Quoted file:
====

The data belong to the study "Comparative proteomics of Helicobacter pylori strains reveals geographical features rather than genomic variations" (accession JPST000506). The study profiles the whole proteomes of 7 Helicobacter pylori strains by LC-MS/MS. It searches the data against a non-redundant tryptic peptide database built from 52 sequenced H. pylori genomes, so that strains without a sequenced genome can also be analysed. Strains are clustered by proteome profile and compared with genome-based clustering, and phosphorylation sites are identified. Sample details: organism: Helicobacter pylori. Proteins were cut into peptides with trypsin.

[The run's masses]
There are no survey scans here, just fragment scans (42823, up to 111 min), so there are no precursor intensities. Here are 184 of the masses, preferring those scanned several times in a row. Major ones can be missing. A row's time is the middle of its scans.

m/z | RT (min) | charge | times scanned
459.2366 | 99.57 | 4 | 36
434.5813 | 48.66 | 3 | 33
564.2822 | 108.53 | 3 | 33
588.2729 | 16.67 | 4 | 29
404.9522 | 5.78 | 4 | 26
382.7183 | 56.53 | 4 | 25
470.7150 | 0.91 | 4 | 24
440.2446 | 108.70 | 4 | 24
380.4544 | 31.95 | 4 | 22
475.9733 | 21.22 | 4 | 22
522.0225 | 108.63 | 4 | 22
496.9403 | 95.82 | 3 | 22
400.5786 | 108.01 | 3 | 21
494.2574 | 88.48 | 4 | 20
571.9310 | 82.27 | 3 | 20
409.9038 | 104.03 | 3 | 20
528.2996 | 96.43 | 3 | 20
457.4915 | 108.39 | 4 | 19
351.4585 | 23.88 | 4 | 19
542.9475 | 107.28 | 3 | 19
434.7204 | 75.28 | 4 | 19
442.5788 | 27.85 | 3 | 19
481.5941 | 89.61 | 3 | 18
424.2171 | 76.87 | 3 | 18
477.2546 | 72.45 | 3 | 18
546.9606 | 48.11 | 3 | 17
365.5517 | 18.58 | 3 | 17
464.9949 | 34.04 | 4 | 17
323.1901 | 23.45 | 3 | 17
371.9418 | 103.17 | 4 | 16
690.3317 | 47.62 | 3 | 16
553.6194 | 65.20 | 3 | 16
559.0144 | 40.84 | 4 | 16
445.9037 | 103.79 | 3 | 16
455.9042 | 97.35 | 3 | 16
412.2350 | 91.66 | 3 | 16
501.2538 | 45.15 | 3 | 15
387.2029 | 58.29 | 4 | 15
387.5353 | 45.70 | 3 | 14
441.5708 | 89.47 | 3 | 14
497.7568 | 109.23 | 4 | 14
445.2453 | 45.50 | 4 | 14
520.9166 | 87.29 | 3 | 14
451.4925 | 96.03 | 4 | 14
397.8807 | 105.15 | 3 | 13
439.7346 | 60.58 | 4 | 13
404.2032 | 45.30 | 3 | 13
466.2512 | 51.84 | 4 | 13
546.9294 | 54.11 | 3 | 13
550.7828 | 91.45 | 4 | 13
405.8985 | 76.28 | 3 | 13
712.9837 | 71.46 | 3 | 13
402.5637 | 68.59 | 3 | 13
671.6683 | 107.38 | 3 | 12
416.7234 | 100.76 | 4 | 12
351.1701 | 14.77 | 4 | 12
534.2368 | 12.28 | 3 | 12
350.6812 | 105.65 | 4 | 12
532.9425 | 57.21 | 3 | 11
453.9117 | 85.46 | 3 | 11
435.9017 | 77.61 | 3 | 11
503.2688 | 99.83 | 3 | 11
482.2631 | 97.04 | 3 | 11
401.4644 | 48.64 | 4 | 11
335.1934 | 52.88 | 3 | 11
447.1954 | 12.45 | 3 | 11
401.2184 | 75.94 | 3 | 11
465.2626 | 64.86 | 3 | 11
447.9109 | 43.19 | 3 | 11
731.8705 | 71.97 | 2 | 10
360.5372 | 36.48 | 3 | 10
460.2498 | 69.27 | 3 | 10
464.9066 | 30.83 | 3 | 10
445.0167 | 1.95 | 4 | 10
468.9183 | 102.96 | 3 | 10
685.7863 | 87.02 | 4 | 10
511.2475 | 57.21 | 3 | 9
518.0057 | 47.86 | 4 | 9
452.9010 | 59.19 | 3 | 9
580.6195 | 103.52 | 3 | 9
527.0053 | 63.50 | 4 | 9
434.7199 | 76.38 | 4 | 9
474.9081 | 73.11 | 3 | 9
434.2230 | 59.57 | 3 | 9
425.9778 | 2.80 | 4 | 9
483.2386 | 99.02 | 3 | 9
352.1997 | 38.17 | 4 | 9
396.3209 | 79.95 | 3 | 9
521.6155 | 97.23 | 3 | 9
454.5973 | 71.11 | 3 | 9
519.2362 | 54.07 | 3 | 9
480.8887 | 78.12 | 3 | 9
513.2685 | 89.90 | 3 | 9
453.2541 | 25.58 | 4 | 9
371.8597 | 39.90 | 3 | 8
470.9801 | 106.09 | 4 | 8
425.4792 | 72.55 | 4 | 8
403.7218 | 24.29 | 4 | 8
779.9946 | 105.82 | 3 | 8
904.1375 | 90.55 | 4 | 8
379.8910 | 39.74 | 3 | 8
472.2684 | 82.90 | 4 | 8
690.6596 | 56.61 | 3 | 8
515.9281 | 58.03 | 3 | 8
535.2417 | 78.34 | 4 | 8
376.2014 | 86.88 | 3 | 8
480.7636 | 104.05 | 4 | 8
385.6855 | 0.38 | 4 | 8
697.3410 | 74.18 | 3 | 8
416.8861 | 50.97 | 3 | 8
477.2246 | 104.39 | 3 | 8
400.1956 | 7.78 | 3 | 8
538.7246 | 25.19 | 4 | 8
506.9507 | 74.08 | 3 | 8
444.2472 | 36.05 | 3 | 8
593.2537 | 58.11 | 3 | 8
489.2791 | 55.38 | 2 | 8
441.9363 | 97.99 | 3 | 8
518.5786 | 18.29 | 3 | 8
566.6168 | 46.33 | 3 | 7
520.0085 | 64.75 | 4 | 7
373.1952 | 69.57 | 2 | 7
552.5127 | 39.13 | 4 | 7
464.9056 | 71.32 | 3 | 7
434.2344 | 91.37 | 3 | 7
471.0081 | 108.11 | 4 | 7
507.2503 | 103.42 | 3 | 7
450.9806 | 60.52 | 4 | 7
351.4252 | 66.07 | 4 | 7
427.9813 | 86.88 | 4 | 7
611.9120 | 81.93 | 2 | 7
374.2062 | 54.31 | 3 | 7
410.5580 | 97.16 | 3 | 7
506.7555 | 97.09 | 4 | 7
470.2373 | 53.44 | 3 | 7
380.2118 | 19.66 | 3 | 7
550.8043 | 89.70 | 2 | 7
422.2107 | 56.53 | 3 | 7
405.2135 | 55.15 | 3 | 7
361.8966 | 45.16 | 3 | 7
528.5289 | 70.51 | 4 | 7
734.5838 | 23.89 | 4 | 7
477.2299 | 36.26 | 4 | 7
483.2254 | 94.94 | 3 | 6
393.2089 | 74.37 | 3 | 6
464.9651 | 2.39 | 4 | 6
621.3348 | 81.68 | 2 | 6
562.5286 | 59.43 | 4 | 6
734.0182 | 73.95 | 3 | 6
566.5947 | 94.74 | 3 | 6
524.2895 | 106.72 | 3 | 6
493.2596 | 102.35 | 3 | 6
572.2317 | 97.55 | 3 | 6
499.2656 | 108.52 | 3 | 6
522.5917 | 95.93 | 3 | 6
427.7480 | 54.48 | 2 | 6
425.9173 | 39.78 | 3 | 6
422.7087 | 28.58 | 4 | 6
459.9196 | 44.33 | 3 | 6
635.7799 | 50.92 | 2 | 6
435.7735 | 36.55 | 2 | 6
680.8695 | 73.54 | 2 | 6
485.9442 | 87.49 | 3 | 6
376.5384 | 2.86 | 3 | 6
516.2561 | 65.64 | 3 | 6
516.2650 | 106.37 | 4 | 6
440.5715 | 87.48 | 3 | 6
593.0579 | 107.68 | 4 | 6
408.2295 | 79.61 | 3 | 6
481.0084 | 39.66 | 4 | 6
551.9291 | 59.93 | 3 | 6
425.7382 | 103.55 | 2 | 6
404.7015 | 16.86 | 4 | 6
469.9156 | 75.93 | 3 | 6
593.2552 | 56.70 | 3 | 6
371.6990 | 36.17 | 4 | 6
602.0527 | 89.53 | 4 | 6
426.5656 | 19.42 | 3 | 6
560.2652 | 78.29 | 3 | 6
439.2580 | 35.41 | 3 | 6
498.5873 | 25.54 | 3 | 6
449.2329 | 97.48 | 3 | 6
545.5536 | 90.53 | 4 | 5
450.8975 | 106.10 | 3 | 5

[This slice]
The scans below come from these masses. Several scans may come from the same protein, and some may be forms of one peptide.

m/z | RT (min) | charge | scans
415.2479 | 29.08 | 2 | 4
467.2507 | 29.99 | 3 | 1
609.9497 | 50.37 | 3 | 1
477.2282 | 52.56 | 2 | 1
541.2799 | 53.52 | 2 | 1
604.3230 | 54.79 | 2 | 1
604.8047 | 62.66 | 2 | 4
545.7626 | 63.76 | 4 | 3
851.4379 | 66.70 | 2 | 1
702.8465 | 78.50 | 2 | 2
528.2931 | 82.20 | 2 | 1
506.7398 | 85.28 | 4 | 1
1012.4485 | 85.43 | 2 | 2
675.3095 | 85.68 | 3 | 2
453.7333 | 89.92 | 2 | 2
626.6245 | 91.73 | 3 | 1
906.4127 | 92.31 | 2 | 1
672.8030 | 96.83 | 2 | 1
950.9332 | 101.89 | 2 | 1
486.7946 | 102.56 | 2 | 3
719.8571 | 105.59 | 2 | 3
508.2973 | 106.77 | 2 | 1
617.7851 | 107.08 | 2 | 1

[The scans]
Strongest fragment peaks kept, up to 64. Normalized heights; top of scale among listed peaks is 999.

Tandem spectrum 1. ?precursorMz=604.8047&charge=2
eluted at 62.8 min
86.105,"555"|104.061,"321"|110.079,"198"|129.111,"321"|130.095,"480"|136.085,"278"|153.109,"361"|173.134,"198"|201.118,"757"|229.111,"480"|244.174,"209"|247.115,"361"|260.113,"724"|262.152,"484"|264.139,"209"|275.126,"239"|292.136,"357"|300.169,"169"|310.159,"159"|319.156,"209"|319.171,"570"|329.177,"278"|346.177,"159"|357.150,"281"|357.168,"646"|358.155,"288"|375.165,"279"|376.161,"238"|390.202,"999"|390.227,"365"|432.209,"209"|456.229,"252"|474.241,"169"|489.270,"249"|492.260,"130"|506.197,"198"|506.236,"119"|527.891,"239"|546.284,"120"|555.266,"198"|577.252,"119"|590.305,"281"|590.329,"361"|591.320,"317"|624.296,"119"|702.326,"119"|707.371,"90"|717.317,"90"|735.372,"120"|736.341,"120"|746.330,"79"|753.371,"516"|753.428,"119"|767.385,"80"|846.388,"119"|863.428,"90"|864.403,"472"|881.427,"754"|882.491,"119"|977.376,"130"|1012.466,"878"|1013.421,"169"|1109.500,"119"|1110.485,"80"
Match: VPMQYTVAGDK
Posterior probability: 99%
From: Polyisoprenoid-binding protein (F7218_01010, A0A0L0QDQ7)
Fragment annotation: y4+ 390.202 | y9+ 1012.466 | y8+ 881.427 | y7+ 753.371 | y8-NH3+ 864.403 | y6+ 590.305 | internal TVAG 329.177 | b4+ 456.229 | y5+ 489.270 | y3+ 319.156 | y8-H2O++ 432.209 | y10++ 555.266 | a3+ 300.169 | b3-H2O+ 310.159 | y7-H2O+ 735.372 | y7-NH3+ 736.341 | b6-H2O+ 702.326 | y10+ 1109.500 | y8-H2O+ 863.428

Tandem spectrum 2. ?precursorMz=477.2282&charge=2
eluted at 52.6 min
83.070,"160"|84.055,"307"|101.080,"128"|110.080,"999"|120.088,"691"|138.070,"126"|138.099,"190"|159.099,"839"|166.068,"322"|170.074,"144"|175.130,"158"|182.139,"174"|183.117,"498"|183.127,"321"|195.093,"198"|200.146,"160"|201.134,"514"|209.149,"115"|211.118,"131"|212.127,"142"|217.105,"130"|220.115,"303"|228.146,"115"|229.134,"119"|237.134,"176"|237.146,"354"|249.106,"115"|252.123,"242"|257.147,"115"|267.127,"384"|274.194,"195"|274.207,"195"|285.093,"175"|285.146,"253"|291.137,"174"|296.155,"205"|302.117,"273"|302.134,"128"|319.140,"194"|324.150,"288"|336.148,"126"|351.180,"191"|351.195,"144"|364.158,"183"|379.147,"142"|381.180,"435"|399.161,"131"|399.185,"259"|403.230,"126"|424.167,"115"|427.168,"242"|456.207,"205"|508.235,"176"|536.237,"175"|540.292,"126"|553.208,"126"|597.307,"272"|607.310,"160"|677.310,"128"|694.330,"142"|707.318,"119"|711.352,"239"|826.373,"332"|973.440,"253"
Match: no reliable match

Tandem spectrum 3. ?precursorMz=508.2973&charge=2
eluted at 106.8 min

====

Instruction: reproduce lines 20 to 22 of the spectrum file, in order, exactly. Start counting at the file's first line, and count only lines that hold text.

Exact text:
409.9038 | 104.03 | 3 | 20
528.2996 | 96.43 | 3 | 20
457.4915 | 108.39 | 4 | 19